Broken suspension bushings are a result of normal wear and tear. The bushings will make a metal-to-metal clunking sound upon turning the steering wheel. The noises will be lauder if the wheel goes over bumps as you turn the steering wheel.

4. Broken ball joints

ChrisFix always has good videos on these matters!

The ball joints are responsible for connecting the wheel hubs to the suspension components. Depending on the design, the ball joints may either be load bearing components or not. Whatever the case, broken ball joints will demand immediate attention. There is a danger of collapsing the front suspension when the ball joints have reached their breaking point.

The symptoms of bad or broken ball joints are a collection of strange noises when the car accelerates and turns. The steering might also feel heavy when turning or you will hear clunking or grinding noises under the front of the vehicle. You may even feel the steering wheel shake.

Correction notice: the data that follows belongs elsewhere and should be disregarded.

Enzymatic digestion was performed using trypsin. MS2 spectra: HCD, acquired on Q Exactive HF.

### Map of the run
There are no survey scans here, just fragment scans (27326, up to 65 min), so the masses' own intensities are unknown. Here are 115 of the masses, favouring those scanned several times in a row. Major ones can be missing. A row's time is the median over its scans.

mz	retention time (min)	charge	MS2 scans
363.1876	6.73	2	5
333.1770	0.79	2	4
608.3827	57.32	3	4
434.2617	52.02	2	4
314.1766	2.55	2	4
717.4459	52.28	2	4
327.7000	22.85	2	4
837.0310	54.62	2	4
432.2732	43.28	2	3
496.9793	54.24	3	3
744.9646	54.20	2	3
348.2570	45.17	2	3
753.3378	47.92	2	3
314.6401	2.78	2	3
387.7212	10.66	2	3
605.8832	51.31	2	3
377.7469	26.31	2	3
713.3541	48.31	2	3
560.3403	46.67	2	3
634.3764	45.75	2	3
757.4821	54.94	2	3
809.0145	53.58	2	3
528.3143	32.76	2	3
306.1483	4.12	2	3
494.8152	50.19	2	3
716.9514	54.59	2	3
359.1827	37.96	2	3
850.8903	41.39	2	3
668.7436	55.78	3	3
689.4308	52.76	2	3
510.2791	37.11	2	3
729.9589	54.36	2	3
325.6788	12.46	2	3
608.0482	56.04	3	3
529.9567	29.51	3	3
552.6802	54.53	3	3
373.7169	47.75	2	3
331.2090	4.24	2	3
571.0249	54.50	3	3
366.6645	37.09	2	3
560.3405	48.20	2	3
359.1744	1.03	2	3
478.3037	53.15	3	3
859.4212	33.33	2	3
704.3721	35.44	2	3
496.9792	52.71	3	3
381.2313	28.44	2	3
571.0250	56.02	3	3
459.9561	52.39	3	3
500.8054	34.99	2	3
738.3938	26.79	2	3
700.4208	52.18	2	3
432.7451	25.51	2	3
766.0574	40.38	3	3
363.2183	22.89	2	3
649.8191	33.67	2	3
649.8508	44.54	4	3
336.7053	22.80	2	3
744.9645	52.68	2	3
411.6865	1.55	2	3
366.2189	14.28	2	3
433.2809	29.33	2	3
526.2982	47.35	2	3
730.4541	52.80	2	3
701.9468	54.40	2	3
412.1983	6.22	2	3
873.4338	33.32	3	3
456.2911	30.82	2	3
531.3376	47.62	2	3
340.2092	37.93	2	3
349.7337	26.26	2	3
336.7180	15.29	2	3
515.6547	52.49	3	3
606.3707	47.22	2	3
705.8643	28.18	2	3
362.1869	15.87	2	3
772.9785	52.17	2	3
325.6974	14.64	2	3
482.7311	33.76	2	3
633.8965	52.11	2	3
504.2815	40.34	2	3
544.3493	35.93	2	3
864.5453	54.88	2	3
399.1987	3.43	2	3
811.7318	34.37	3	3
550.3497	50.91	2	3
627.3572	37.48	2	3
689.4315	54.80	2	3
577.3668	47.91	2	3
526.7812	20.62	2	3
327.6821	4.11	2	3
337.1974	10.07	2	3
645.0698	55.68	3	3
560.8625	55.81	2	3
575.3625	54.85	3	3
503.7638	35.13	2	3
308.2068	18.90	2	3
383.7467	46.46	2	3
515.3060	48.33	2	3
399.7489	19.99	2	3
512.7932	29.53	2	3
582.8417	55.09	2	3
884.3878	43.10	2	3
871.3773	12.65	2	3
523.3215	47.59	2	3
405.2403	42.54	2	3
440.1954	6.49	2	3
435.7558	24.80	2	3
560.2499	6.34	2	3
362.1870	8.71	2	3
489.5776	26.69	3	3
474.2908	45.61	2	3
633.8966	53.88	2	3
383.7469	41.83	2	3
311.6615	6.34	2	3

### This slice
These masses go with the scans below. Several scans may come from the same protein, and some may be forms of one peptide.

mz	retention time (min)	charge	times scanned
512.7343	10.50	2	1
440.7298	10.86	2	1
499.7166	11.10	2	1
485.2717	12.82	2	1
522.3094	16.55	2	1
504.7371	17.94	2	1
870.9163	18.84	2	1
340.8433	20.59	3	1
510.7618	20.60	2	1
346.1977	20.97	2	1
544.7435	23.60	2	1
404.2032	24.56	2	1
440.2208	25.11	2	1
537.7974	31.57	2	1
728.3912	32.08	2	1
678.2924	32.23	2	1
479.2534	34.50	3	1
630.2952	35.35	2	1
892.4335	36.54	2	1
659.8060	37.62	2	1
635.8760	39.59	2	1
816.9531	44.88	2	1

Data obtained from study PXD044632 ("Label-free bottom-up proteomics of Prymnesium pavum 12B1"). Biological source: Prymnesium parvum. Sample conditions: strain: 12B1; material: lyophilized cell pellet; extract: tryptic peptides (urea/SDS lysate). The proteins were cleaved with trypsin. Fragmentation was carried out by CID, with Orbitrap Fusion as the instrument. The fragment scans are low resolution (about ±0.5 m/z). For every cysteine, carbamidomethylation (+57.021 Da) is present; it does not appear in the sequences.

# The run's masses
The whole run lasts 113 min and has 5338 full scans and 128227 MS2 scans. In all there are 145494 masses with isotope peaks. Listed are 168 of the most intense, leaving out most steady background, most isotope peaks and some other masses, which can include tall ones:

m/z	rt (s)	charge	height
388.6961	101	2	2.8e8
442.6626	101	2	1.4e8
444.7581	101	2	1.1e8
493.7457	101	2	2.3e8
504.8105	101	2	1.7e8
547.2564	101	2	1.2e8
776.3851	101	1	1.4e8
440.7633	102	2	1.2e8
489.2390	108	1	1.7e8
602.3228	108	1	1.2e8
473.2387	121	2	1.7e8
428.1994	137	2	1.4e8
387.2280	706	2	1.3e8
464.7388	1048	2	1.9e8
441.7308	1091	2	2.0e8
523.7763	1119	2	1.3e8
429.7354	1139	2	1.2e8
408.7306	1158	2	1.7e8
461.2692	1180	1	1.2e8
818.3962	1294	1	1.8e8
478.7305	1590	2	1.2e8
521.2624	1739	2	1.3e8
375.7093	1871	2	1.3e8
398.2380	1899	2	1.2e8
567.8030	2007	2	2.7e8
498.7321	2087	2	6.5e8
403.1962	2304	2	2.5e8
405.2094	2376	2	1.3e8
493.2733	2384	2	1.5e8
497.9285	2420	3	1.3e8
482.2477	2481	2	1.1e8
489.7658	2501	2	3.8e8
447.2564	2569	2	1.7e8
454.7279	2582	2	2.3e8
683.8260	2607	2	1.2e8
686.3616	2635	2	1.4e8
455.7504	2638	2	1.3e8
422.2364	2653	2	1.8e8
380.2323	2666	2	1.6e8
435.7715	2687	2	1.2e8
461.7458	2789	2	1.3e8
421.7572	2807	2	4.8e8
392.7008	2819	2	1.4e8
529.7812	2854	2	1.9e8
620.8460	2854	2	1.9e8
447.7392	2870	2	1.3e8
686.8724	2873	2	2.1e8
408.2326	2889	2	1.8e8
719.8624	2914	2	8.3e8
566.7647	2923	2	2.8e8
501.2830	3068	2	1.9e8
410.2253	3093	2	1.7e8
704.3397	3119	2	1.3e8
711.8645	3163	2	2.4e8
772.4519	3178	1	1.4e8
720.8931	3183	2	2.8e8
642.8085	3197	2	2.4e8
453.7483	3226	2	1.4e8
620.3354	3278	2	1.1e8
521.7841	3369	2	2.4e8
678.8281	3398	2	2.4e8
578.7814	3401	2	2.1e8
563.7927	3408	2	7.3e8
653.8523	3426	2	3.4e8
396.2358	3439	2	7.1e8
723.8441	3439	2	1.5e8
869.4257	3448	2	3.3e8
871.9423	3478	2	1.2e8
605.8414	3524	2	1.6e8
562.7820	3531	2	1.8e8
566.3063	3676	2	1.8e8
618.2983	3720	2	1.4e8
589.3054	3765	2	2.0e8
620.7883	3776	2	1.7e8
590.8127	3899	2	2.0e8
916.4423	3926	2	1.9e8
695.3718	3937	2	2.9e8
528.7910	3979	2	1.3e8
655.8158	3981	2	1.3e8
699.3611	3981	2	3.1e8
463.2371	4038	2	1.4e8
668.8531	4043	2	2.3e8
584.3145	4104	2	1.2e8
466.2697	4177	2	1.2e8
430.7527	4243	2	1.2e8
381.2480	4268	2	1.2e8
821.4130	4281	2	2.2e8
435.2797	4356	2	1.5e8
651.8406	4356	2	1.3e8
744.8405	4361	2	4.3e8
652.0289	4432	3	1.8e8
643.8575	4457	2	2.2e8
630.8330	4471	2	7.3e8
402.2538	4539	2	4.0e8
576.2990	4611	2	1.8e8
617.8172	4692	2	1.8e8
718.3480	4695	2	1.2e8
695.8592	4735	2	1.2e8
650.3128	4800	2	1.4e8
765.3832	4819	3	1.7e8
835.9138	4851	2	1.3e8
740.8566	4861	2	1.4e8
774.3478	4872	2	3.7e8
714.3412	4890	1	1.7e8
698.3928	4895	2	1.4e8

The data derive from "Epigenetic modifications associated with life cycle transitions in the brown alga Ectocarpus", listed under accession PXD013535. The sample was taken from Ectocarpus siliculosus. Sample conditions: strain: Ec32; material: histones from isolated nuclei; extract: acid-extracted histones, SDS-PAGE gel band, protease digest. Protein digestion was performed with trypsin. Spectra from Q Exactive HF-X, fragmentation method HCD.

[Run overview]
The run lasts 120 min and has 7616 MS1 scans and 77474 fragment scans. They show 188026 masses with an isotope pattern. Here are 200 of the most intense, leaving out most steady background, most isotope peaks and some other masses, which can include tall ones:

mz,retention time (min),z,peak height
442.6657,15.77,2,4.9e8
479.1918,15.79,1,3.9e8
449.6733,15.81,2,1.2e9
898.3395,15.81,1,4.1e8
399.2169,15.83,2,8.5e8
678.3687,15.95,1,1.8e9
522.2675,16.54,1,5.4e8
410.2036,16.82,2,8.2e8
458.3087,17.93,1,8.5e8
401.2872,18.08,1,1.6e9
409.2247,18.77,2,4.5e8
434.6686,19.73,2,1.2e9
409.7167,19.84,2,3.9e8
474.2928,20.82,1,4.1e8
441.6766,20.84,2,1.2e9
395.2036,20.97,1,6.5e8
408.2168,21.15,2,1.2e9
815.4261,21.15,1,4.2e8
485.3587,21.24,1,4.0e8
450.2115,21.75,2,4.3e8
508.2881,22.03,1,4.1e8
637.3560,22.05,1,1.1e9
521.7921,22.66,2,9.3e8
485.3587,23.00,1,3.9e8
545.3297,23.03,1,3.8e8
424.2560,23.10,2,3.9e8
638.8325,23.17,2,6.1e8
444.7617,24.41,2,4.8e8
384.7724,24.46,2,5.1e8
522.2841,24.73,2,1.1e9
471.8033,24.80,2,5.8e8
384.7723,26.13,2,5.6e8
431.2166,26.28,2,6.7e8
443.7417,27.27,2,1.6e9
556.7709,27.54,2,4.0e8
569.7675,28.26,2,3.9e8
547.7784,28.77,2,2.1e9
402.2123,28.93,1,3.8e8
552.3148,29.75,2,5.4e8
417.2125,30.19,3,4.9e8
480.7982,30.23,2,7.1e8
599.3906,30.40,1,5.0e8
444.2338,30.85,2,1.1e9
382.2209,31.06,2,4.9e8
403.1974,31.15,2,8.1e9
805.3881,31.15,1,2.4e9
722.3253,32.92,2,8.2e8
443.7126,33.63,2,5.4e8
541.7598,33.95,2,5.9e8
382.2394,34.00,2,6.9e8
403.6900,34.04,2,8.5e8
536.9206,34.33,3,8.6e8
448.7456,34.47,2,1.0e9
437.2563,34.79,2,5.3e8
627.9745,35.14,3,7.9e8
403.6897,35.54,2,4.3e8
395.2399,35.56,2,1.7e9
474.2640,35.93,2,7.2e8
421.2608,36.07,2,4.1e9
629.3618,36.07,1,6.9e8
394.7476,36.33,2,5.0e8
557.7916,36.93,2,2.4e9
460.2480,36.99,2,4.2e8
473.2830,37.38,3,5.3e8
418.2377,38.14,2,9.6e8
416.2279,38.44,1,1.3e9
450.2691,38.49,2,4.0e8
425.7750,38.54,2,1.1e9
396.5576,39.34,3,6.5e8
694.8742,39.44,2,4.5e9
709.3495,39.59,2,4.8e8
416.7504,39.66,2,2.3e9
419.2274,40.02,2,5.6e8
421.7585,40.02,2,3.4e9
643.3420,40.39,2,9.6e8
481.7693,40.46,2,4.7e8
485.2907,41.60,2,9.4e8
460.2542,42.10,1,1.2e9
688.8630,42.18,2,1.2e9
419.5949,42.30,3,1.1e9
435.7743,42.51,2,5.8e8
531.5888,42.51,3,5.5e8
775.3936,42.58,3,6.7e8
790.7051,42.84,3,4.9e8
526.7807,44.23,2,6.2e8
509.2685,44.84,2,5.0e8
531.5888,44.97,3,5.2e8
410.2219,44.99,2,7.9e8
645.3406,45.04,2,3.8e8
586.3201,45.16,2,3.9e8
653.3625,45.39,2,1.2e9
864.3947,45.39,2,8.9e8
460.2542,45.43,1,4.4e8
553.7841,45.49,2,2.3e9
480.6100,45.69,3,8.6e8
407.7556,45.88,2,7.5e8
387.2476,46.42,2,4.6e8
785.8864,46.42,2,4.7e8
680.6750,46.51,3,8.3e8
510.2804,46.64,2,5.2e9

5. Worn out shock absorbers or struts

Most modern vehicles utilize gas-type shock absorbers. Older cars or entry-level compacts are usually equipped with hydraulic or fluid-type shocks. If your vehicle has poor ride quality along with loud clunking noises in the front, it could be a sign of bad struts or worn out shock absorbers. Vehicles equipped with MacPherson struts in the front should also check the shock mountings on top. Broken or worn out shock mountings will cause loud clunking noises as well.

The easiest way to determine if the shocks are worn out is to lift the vehicle and inspect the shock body for broken casings or fluid leaks. If you see oil oozing out of the shock body, it is time to replace them.